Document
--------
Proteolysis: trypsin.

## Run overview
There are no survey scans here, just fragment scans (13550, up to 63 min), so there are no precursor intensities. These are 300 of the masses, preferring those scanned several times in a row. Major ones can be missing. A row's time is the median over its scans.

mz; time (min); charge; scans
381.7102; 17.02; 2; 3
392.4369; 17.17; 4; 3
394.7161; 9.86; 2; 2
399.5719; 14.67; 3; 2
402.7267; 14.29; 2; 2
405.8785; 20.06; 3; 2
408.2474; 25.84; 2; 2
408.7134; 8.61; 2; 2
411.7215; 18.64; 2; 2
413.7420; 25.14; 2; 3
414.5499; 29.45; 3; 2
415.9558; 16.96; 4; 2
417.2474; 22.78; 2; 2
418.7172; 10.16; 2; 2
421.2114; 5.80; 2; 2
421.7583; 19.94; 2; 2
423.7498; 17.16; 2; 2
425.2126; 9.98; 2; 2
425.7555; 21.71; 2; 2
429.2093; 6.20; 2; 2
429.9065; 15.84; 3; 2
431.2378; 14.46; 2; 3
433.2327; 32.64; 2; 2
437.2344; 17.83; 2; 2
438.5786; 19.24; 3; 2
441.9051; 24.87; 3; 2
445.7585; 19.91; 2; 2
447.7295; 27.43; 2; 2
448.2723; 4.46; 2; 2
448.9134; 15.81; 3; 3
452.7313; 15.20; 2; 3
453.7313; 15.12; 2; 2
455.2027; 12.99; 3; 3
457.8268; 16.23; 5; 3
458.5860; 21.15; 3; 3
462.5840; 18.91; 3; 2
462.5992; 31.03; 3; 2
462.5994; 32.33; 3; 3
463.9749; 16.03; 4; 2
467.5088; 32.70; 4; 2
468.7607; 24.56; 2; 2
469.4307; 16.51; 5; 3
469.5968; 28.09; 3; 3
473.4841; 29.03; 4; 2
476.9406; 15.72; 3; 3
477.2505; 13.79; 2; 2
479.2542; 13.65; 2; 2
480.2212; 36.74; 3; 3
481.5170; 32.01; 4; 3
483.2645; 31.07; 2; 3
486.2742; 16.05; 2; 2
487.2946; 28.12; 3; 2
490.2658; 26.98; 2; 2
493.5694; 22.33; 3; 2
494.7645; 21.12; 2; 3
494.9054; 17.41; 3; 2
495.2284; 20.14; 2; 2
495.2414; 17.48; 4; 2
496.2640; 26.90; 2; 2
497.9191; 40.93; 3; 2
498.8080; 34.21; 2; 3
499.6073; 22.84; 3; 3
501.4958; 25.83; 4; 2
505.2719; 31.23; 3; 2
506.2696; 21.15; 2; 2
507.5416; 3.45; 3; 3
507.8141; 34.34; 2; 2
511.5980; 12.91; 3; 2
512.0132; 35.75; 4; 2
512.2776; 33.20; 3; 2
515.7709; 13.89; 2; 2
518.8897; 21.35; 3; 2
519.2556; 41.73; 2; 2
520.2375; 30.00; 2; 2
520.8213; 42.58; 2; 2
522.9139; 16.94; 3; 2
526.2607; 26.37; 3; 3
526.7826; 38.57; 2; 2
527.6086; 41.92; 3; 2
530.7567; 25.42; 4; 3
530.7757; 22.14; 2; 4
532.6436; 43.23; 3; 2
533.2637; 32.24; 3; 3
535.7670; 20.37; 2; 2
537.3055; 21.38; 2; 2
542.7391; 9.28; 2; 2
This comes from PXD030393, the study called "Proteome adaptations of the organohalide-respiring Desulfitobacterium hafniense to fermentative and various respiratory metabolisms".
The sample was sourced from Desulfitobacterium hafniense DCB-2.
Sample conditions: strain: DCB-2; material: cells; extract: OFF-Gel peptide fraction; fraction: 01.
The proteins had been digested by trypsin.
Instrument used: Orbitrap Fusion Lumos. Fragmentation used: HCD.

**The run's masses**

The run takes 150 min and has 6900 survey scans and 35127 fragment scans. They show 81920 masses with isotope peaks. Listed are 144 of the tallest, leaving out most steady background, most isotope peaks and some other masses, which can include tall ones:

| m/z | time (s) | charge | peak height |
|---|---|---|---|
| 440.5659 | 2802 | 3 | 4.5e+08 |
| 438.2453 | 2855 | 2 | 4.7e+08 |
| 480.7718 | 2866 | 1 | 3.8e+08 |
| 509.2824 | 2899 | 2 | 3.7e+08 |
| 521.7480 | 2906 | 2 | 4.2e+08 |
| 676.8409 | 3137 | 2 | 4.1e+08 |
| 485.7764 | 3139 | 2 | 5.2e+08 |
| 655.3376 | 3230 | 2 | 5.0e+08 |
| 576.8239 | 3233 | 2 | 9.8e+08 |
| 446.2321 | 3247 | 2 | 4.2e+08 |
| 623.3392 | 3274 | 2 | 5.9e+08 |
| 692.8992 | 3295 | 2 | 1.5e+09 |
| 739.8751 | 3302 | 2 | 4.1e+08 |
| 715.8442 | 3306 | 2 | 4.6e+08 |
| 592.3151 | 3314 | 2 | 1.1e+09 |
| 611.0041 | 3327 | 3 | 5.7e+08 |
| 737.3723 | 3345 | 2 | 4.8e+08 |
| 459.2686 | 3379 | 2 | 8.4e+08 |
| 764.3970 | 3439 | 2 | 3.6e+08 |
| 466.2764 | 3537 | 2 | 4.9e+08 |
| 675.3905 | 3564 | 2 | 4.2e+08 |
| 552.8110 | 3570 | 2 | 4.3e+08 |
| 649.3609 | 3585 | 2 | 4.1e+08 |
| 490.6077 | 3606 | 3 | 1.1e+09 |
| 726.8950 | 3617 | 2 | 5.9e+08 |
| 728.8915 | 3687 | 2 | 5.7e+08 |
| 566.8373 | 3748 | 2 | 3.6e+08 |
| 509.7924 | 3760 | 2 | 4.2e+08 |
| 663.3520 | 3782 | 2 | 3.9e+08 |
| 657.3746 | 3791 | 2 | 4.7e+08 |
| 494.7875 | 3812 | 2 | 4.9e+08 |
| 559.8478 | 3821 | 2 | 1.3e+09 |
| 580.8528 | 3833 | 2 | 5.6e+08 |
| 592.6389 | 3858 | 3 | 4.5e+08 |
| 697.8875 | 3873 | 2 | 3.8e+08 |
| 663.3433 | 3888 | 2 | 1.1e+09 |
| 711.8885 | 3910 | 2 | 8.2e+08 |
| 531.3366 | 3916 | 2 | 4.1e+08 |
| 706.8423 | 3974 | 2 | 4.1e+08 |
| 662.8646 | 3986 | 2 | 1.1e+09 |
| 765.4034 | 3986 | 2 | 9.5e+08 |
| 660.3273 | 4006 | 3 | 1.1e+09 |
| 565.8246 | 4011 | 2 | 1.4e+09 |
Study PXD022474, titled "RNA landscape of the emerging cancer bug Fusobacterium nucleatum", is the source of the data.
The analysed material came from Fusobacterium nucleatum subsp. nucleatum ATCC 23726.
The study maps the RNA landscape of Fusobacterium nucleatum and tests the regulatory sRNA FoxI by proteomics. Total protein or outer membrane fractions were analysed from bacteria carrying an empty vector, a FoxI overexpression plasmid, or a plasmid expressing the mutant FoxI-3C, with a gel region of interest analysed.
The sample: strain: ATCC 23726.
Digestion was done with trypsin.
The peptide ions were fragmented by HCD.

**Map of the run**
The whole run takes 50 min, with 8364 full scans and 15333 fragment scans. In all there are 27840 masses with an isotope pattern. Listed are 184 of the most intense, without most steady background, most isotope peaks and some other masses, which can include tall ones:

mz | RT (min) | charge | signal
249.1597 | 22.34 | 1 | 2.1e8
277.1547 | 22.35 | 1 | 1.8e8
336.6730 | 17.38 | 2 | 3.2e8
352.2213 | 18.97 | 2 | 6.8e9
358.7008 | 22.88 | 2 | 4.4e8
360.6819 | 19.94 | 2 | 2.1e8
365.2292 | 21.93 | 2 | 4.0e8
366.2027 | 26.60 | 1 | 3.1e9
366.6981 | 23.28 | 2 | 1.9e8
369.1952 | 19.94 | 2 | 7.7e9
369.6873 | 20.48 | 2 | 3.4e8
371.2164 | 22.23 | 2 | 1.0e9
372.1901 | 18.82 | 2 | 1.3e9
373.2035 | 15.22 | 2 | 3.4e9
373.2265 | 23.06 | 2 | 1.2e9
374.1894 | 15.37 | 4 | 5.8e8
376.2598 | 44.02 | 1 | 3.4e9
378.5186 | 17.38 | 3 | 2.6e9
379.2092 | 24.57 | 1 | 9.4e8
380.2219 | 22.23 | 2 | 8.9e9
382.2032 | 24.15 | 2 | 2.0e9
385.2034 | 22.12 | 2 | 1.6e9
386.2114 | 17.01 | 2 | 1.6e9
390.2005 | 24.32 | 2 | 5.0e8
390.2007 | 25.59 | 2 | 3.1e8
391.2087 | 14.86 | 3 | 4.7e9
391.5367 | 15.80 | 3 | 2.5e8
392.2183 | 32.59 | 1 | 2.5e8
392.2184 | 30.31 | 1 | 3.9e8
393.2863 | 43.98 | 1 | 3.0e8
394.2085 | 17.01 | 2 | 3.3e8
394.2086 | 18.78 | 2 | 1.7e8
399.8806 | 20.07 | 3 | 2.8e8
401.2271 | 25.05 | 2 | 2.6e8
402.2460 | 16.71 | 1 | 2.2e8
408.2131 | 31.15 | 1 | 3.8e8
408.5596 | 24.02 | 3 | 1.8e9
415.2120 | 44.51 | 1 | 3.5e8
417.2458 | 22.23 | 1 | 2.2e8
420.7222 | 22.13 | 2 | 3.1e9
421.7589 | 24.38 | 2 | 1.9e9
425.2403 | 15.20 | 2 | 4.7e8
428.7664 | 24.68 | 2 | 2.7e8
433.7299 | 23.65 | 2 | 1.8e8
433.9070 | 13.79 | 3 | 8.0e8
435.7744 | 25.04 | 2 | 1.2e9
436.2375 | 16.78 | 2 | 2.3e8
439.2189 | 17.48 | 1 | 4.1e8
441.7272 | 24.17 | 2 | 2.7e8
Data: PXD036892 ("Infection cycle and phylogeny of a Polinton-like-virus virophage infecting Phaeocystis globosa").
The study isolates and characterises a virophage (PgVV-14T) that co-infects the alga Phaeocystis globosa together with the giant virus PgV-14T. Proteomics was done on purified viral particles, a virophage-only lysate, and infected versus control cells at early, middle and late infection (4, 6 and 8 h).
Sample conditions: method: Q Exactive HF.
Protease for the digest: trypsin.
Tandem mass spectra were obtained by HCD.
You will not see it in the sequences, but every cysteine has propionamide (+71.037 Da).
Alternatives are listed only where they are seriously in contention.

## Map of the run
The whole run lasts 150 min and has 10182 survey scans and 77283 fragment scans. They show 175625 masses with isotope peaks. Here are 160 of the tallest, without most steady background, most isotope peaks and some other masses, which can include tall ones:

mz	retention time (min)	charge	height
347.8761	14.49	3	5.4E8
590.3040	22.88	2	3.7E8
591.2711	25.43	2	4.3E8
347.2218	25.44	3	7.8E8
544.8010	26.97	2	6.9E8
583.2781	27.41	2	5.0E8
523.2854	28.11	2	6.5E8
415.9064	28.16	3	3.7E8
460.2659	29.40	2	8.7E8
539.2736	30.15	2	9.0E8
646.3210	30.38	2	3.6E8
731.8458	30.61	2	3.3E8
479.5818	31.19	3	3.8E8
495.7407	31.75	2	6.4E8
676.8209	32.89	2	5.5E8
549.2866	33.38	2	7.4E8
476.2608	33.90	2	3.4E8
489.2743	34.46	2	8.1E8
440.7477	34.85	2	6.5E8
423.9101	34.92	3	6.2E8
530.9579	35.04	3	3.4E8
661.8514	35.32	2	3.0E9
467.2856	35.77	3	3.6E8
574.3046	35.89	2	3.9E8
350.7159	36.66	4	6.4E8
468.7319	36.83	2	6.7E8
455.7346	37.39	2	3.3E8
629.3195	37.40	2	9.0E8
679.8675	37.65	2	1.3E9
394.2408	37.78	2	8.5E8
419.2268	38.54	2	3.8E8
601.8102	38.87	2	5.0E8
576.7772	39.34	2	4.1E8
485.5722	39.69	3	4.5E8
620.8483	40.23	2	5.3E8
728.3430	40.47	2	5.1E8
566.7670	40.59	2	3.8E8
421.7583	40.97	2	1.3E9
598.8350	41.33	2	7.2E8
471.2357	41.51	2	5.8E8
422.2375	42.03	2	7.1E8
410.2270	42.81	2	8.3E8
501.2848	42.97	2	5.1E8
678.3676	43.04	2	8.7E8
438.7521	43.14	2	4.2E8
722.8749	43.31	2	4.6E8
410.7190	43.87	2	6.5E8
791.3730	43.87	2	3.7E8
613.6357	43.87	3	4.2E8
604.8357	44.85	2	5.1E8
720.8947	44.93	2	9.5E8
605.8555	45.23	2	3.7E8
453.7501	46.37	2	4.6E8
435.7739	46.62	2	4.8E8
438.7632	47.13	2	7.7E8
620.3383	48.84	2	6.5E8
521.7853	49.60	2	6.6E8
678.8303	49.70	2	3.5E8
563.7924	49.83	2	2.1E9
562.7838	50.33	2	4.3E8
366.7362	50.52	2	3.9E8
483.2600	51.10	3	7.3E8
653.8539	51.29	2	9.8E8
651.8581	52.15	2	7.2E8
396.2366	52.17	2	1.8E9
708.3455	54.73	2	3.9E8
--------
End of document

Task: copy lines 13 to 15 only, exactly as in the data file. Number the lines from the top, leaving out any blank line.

411.7215; 18.64; 2; 2
413.7420; 25.14; 2; 3
414.5499; 29.45; 3; 2